THE FIVE

Conservative coworkers shunned in the workplace?

Talking politics at the office

 

This is a rush transcript from "The Five," October 19, 2012. This copy may not be in its final form and may be updated.

GREG GUTFELD, CO-HOST: So, the election is six or eight months away. No one really knows. And some wonder if talking politics in the workplace is OK. The Wall Street Journal -- owned by our parent company, Super Rich and Amazing People, Inc. -- reports that workplace debates are getting worse. And according to some survey I didn't read because I was preparing for my "O'Reilly" segment, a third of firms been a political chat altogether.

But, look, when coworkers say don't talk politics, what is they're really saying is don't talk politic if you are a crazy right winger. Remember, it's perfectly acceptable for libs to wear the politics on their sleeves. They pretty much invented the sincerely wordy t-shirt.

In fact, the Gutfeld Institute for Made Up Stuff found that a typical liberal owns seven bumper stickers but only half a car.

So, when suddenly when conservatives finally join in the conversation, it's whoa, dude, back off!

Back in the '90s, when Dana was sill wiping down tables at TCBY, I was editing a health magazine. I was well-liked mainly because I was in great shape. My abs had biceps. My biceps had triceps. My triceps dated Heather Locklear. But the place was super liberal and when folks found out I wasn't, they stared at me like I was a two-headed goat.

So, by all means, crack down on political chatter. But if you are only in banning stuff you don't agree with, then you're a wuss and you should probably work at home or at Current TV where you will really be alone.

(LAUGHTER)

GUTFELD: So, Dana, I'm trying to think, how do you feel about people talking politics in an office? Is it as bad as people talking about their pets?

DANA PERINO, CO-HOST: Well, you have to remember --

(LAUGHTER)

GUTFELD: Look at that, just doesn't even listen.

PERINO: Pets are a safe place. This is actually one of the points I was going to make. You have to remember, I worked at a White House for eight years.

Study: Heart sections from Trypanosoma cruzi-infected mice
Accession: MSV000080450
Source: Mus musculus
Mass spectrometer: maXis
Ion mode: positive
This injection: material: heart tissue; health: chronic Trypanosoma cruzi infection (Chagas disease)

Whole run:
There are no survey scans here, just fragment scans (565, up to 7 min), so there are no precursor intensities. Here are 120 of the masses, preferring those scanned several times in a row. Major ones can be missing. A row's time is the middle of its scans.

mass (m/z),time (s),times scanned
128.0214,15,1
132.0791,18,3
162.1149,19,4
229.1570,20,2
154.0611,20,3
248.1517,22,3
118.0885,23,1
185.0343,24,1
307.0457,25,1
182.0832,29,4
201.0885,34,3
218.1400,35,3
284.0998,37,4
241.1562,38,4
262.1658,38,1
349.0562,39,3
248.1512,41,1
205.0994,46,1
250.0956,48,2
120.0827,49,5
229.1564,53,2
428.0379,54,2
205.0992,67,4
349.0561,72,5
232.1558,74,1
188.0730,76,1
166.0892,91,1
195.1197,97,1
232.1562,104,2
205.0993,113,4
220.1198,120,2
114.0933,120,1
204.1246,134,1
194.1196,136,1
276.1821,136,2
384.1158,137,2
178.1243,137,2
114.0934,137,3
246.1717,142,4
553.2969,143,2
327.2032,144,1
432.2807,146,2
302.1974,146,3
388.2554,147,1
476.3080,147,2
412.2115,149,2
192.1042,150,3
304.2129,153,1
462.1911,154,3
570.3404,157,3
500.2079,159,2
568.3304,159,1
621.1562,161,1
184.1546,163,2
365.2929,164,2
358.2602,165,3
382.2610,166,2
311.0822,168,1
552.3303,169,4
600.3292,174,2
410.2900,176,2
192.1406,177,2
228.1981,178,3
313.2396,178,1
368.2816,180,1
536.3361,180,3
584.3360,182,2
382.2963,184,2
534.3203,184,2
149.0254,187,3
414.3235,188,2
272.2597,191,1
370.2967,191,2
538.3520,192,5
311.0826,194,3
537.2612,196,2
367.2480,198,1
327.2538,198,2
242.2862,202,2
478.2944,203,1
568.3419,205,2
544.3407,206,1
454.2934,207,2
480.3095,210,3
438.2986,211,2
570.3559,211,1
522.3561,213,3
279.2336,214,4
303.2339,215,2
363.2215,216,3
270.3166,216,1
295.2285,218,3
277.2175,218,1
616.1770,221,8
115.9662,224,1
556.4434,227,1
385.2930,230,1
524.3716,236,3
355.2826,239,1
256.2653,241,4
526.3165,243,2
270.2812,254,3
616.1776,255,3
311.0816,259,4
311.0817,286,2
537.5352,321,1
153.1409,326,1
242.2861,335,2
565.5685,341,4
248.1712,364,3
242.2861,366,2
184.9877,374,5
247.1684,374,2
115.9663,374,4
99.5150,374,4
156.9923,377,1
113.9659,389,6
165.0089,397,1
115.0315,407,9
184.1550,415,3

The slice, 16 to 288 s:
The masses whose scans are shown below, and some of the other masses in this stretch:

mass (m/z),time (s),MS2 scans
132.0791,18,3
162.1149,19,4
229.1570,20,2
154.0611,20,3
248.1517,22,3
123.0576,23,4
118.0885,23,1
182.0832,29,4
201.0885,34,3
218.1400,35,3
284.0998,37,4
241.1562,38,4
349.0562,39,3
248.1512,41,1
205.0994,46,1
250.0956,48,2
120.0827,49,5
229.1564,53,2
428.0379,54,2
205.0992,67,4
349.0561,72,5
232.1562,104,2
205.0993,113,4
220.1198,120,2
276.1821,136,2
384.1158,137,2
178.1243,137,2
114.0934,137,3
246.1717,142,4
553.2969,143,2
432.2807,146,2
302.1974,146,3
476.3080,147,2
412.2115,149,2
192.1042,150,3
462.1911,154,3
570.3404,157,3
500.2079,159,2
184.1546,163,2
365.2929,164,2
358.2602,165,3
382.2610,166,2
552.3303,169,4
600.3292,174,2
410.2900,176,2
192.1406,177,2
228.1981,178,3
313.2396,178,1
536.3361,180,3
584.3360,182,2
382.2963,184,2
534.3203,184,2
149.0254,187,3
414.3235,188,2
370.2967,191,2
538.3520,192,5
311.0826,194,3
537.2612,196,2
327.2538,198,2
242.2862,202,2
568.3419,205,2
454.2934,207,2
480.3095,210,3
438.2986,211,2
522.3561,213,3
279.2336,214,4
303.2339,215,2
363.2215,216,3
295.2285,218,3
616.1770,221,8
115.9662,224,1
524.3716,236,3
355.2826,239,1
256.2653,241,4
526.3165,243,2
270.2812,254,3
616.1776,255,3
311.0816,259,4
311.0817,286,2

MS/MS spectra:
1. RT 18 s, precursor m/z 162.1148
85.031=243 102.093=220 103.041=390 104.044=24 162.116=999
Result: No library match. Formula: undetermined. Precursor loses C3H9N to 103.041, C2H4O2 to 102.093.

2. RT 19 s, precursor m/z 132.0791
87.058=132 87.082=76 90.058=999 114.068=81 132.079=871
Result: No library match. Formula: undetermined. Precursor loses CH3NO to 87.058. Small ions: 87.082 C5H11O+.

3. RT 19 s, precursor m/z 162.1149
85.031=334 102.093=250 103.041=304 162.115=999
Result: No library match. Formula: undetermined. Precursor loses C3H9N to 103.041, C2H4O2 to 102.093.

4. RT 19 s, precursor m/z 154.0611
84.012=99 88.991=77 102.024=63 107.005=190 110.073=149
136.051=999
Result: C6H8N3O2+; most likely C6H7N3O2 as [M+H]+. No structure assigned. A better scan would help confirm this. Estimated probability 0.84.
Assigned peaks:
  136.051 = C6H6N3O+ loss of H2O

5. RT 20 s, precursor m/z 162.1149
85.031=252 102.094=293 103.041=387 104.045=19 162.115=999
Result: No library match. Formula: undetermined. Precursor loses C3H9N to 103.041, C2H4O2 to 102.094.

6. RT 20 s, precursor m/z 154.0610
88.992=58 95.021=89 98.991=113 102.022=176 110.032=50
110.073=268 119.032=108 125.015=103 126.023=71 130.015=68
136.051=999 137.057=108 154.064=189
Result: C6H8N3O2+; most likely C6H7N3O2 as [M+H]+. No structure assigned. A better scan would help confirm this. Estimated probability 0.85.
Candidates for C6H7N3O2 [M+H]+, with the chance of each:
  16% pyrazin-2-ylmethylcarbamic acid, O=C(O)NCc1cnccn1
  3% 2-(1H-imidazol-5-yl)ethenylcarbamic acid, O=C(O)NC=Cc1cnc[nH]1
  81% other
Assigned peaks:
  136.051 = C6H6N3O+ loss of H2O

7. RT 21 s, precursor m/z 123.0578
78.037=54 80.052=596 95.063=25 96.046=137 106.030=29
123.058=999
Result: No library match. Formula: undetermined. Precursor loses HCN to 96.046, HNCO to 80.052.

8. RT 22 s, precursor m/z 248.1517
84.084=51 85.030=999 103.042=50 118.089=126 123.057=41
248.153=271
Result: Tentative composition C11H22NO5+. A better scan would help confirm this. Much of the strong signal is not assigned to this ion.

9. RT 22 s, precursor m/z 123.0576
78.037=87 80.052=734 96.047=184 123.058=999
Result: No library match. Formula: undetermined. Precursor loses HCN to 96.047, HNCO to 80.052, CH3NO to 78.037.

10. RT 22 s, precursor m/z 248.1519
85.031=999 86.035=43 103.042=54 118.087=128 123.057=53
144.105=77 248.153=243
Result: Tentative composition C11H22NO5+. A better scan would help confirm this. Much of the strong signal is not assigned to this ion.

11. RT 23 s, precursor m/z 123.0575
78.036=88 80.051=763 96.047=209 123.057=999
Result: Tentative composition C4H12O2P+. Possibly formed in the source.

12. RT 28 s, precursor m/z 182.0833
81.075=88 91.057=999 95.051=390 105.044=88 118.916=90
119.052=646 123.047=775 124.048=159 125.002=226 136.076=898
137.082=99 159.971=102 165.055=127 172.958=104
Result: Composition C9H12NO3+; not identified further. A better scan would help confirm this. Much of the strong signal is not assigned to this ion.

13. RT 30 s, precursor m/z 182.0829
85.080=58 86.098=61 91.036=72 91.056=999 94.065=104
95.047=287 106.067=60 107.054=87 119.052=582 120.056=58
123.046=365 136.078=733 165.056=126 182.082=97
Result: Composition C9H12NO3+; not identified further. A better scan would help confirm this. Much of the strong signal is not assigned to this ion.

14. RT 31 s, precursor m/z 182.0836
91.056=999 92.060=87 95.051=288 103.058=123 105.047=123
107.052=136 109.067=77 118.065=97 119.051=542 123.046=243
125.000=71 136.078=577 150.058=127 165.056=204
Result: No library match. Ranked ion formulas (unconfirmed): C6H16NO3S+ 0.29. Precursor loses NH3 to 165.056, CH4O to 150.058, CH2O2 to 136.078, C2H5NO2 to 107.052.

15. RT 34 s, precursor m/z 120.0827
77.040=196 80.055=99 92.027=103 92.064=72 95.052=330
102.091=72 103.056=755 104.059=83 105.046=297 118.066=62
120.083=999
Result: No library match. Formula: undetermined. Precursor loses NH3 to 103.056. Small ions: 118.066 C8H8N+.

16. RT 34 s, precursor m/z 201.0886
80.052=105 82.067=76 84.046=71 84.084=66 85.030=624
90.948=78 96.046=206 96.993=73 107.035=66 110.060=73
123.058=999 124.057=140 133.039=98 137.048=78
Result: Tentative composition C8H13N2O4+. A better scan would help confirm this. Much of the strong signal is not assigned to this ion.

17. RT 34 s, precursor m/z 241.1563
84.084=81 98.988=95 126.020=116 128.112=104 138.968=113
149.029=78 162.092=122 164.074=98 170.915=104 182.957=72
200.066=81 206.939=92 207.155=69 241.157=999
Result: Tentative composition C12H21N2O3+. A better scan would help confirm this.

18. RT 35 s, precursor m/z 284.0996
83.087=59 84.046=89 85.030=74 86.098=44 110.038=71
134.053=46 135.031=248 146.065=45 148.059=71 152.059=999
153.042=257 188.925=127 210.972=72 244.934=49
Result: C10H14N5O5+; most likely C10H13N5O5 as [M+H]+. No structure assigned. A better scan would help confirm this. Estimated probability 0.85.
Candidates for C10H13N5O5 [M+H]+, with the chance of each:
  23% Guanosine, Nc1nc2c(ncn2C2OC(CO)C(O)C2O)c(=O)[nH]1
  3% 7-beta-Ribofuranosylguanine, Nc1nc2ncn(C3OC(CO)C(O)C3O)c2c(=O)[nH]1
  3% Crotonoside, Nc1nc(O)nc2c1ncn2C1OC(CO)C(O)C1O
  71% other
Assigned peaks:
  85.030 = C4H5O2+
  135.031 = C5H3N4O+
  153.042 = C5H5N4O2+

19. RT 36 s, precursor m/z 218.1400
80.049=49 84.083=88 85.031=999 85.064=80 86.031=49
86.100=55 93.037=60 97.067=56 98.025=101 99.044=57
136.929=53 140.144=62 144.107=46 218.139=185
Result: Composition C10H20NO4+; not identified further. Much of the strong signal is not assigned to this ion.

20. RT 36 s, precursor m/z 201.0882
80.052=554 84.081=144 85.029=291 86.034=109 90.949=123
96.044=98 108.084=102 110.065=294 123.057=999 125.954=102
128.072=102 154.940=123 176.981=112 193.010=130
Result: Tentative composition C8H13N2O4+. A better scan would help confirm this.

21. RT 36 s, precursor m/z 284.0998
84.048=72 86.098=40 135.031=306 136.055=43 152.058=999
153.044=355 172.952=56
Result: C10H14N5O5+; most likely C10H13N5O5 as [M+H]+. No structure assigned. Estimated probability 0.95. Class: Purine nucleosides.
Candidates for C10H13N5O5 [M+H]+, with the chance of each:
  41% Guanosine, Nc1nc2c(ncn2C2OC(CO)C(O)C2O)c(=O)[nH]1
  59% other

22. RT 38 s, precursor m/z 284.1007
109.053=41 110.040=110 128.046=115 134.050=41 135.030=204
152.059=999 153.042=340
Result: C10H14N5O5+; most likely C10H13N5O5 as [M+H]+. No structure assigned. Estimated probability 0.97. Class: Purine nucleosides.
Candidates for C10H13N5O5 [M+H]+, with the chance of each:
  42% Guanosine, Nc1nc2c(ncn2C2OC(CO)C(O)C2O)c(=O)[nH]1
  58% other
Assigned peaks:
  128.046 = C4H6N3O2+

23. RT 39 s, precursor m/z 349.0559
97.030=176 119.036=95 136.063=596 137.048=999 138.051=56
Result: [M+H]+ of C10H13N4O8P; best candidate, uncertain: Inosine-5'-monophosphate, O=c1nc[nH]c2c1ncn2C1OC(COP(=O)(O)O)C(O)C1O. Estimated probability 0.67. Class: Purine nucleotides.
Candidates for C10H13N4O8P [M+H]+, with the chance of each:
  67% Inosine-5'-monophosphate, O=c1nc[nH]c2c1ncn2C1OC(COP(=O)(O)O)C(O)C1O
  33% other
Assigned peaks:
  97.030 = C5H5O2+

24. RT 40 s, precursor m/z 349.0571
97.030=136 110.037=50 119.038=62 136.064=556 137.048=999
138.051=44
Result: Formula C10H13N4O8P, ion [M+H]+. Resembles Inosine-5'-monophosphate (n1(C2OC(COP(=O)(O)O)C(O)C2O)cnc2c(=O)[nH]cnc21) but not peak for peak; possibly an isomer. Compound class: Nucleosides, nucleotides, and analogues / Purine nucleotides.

GUTFELD: Right.

PERINO: When we talked --

GUTFELD: I never knew!

PERINO: We talk politics it was great.

(LAUGHTER)

KIMBERLY GUILFOYLE, CO-HOST: Thank you.

PERINO: I also have a dog and you might not have heard either.

GUTFELD: Yes.

PERINO: I think, I was on Twitter today asking people if they have this problem and they said they do. But I think that you need to have a safe place to go, like, hey, how are you kids, how is the weather? Like something about your dog, or something like that, that you don't get yourself in a bad situation, even get fired or demoted.

GUTFELD: Yes.

PERINO: Not get a raise.

GUTFELD: Yes, that's true.

PERINO: And I did not work at TCBY.

And you can win half a car on "Wheel of Fortune," by the way.

GUTFELD: Oh, really, I had no idea. Thanks for that.

Bob, what about the people who talk about, say, the events that go on the night before? Is that considered appropriate information?

BOBO BECKEL, CO-HOST: Depending what night are you talking about? If you're talking about mine, it would not be appropriate. No.

If you talk about the politics, listen, I wouldn't disagree. You want to hear the conversation?

GUILFOYLE: No, don't repeat any of it.

BECKEL: I'll repeat all of it. It's all right, conservative stuff and Eric is in there. He gets right over the hill.

GUTFELD: Do you think so? I don't think we talk politics there.

BECKEL: Are you kidding?

GUTFELD: No, it all comes out here. We're the opposite of America. We talk about like, you know, regular stuff, because we get it out in the open.

PERINO: That's true.

GUTFELD: Don't you think?

BECKEL: That's probably very true, but we still do talk about -- if you took general political views that take place in the green room and then the people we invite for guests, for example, are all right wingers. I don't think --

GUTFELD: And Che Guevara is right winger.

BECKEL: And I'm going to have him up.

GUTFELD: Yes.

Eric, what do you -- do you think it's a problem? You don't talk politics at work. I don't see you talking politics in the office.

ERIC BOLLING, CO-HOST: We kind of talk about sports. We talk about what happened last night. What did you do last night, you write more of your -- whatever book you're --

BECKEL: Yes.

BOLLING: I enjoy my time with my son talking politics, believe it or not. He's 14. All of a sudden, we're talking about what the difference between Republicans and socialists, I mean, Democrats. We do. We talk politics. And believe it or not, kids, they're picking up on it, man.

GUTFELD: The great thing, K.G, we never talk about politics when we're at home.

GUILFOYLE: Well, today, yes, like when you pretended you want to buy my apartment and go, what does it look like? Send me pictures? Like you didn't know already.

BECKEL: Greg told me you have the same apartment.

GUILFOYLE: No, we don't. He occupies the tree space outside my window.

GUTFELD: It's a fort, I made out of pillows.

GUILFOYLE: There you go. I love talk politics at work. I mean, momma, we're getting paid to talk politics. Best thing ever. Only in America, baby.

PERINO: Some people do have to worry.

GUTFELD: Yes.

PERINO: You can't like -- you don't in the parking lot, you don't want to have, you know, a GOP sticker on there.

GUTFELD: I was harassed -- when they found out that I wasn't voting for Clinton in '92, people coming in to my office just to stare at me.

BECKEL: Well; they should. The idea that you want to talk about politics, you can't let a minute go by without mentioning something bad about Obama.

BOLLING: When we talk, we talk politics. But for the most part, it would be of a kind.

GUILFOYLE: Bob, we wanted to talk about what you occupy the majority of our time talking about --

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